The tobacco business has continued to perform well despite an uncertain and disrupted trading environment, says Imperial Brands (LSE:IMB) in its recent trading statement. The tobacco giant has forecast a drop in earnings per share of 6%, after making increased provisions for Covid costs and uncertainties. The share price stands at 1,300 (as at 23/10/20, which is 29.87% down year-to-date), with a dividend yield of 14.58% and an EPS of 0.9.
Imperial Brands said it expected full-year net revenue to be broadly flat, as an unexpected 1% increase in its tobacco business offset a 30% drop in its new Next Generation Products business (which includes its vaping products).
We see this as a creditable performance, considering the significant headwinds the company was facing even before Covid. GlobalData research shows that in the UK, cigarettes sales are expected to fall 15%, with a 13% drop in value in 2019-2020 compared to pre-Covid projections.
GlobalData estimates that the tobacco industry has lost $1.9bn in revenues as a result of anti-smoking measures introduced by governments to promote health, while the obvious concerns over respiratory health during the Covid crisis, coupled with consumers’ tightened budgets, lockdown-related closures and social distancing have all affected the consumption of tobacco products.
Imperial Brands forced to scale back Next Generation business
Imperial Brands’ debt pile has forced the sale of its premium cigar business for just over £1.12bn. Imperial Brands has also had to scale back investment in its New Generation Products business, after the business failed to meet expectations as the next frontier for the tobacco industry.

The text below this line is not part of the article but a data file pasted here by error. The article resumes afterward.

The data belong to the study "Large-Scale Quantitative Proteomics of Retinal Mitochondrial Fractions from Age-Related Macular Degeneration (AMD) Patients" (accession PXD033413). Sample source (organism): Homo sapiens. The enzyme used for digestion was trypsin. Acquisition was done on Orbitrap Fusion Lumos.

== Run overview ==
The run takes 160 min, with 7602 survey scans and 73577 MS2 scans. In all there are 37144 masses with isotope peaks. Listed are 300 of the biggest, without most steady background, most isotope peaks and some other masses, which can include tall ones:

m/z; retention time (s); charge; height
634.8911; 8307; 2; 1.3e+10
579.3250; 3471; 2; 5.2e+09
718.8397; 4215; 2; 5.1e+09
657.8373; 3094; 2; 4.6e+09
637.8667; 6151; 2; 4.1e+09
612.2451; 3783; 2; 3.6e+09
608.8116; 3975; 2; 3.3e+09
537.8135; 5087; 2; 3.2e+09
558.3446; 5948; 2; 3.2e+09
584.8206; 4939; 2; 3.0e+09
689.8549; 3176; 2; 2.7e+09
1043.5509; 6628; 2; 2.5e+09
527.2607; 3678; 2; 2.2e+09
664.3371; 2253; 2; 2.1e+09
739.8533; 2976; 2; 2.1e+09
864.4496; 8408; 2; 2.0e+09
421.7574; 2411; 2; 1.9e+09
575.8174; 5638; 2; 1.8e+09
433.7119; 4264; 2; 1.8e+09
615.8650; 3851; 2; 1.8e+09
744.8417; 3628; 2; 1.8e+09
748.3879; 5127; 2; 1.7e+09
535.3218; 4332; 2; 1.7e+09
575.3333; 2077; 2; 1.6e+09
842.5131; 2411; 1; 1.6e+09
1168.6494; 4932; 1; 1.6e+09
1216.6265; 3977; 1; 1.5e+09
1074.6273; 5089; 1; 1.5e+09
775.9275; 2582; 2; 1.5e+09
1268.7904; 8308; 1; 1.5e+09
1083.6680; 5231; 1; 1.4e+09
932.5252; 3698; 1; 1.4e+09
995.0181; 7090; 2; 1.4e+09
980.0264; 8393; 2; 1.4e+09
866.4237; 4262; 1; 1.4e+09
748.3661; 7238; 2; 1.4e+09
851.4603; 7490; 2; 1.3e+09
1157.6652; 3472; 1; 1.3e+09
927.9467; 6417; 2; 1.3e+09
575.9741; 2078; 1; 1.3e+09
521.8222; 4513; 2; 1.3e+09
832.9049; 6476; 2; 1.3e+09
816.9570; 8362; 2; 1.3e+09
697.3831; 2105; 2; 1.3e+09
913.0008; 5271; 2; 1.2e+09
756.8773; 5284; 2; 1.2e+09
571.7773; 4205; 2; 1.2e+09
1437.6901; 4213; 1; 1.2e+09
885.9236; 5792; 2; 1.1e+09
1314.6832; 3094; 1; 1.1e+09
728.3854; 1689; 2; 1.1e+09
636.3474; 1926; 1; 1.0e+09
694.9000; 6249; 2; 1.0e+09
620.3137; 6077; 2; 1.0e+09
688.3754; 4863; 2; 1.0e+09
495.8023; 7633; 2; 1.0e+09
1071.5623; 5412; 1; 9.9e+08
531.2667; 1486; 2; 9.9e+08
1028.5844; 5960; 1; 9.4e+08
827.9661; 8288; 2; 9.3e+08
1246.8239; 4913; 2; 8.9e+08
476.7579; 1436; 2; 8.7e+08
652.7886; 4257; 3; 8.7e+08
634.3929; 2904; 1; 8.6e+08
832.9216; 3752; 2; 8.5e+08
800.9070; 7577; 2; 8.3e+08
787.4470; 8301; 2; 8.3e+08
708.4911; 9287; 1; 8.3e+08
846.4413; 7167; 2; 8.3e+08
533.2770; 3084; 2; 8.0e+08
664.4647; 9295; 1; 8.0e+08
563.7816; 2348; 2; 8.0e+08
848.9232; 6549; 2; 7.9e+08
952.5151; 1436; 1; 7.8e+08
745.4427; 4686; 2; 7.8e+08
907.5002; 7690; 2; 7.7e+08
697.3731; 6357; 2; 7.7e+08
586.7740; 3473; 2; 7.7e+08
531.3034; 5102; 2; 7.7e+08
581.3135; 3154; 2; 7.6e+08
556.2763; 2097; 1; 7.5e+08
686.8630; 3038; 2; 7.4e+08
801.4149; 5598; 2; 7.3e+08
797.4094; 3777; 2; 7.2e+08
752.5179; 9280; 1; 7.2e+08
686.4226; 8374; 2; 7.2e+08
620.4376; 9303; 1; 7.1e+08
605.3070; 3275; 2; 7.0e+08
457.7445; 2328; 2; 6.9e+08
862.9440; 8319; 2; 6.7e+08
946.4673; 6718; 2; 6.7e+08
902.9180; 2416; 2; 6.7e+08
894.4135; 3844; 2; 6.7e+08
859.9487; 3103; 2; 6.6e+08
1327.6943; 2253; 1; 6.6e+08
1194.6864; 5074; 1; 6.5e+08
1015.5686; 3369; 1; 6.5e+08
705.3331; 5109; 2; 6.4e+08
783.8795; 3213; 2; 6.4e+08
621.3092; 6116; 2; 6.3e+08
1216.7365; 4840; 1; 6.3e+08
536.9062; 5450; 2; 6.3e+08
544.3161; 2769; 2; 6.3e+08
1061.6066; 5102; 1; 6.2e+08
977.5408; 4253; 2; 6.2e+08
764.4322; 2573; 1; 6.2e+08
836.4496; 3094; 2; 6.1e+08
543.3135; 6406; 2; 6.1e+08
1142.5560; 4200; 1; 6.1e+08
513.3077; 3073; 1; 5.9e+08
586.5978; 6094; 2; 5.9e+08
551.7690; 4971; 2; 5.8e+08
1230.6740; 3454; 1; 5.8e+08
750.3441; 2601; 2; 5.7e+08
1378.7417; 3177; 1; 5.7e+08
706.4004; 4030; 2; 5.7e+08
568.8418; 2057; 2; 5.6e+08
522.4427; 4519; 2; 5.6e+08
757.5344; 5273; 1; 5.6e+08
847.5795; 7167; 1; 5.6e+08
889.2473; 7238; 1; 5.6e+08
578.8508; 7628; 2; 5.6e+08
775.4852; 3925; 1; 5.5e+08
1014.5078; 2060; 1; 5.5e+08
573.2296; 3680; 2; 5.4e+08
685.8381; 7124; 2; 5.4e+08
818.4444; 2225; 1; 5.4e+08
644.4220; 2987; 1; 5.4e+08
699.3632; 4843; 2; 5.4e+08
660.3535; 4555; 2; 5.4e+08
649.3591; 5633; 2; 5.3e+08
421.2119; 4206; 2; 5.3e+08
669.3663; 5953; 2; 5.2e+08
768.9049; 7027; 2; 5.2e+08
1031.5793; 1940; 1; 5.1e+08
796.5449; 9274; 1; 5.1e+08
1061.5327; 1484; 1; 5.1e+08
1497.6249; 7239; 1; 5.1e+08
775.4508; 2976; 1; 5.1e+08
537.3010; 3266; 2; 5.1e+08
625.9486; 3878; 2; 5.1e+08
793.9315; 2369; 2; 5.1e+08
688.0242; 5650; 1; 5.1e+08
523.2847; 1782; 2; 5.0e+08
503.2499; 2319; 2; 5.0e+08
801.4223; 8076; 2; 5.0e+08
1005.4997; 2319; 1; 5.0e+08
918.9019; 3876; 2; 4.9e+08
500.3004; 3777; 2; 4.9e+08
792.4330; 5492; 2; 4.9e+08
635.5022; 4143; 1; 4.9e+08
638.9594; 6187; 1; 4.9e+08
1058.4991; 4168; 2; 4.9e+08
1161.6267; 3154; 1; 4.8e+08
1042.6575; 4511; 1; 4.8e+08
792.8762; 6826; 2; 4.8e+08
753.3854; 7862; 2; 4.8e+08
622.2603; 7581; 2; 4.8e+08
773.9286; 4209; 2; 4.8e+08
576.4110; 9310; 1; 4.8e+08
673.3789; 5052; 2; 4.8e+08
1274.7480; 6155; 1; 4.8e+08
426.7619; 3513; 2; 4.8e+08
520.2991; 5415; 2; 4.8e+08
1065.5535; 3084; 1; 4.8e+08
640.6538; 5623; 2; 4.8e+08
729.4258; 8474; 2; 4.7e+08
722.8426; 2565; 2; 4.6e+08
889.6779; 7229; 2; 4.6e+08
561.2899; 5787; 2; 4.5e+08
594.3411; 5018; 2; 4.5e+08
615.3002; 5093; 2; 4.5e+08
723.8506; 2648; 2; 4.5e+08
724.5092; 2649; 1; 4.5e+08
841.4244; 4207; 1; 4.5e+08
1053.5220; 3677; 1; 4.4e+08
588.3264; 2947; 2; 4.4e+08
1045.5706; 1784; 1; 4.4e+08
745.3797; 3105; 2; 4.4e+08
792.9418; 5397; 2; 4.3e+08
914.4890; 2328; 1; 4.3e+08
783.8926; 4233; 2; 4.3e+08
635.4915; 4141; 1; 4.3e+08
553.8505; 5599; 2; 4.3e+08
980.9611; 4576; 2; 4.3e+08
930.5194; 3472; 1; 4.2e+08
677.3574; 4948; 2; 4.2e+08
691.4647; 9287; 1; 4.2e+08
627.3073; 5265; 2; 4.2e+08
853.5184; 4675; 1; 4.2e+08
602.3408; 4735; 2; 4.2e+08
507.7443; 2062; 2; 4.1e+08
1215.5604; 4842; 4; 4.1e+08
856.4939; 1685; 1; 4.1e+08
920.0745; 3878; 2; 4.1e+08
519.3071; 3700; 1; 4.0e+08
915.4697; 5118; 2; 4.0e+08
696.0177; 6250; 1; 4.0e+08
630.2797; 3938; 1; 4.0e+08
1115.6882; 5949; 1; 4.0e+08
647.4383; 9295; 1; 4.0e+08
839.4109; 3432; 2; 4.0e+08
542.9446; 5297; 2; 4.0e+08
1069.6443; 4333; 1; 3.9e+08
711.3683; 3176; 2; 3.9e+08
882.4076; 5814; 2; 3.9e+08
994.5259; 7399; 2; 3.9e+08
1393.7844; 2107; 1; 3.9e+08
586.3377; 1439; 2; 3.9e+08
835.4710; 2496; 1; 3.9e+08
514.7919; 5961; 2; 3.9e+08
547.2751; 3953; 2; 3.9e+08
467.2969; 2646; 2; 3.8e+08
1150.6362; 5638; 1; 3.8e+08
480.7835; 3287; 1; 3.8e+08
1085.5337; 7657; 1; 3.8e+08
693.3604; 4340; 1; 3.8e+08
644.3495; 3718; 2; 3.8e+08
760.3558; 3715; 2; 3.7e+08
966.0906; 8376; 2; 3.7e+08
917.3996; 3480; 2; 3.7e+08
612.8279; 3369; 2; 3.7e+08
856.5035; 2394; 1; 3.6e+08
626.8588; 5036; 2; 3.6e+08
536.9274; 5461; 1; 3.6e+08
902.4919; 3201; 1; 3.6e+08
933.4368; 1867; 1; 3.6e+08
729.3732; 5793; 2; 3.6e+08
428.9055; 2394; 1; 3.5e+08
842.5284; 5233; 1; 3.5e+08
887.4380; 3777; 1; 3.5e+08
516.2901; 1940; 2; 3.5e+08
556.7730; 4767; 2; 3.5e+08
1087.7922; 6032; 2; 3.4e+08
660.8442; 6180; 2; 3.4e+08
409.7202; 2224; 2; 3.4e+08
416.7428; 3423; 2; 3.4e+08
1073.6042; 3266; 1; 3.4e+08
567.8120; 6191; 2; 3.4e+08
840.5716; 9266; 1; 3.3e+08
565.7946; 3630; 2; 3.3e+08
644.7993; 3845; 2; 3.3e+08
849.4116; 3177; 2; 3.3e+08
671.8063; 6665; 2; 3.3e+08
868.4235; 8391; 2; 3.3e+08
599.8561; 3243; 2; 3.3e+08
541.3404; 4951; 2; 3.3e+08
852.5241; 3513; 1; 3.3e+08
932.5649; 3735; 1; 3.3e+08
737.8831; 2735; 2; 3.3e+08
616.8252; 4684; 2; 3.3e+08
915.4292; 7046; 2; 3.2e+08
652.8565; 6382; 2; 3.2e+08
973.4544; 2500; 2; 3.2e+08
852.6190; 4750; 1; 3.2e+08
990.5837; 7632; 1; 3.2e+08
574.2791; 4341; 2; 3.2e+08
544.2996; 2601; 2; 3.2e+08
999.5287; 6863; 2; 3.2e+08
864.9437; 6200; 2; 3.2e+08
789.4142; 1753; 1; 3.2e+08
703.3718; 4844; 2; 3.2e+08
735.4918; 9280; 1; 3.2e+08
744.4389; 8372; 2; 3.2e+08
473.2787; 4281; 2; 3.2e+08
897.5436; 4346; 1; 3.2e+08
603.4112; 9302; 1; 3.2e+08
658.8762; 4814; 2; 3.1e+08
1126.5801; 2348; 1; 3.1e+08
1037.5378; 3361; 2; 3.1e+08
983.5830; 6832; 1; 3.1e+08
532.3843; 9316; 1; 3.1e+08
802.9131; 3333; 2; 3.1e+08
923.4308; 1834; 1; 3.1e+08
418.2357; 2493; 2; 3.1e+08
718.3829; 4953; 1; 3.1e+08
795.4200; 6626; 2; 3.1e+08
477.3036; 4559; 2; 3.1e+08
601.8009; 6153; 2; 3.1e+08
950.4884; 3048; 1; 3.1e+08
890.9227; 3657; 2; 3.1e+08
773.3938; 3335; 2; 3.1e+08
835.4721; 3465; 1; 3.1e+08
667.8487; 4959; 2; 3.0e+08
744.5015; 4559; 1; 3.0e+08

Imperial Brands’ customers have shown their brand loyalty throughout the Covid crisis, and can be expected to continue driving the company’s revenue growth and generating cash for dividends into the new year and beyond. Whether the FTSE 100 stalwart can maintain its profitability and cash flow for dividends over the long term, in the face of mounting regulatory pressure and the increasingly widespread use of ethical fund screening, remains to be seen.
Stefan Bomhard: new perspectives on Big Tobacco
Another unknown is the new chief executive Stefan Bomhard, who has already made a number of senior hires to bring in new ‘perspectives’. He is also conducting a strategic review of the business, with the aim of making some initial observations when the preliminary results are published on 17 November.
The Imperial Brands share price, like much of the London stock market, has declined steadily since the Brexit vote in 2016, as investors shunned UK stocks. But with all such negative factors baked into the share price, we like to think that Imperial Brands stock could benefit when the UK/EU negotiations are finally concluded in the coming months, lifting a significant source of uncertainty from investors’ minds.
With the matter finally resolved, deal or no deal, investors may take another look at UK stocks, recognising them as among the most underpriced anywhere: Imperial Brands’ share priced has slipped from £35 five years ago to £13 today.
We would also note Imperial’s wide economic moat, which means it is a dominant player in its sector. And it has one of the highest dividends in the FTSE 100, with plans to return excess cash to shareholders via share buybacks. To sum up, Imperial Brands is a well-run business that rewards its investors, and heading into calmer waters next year.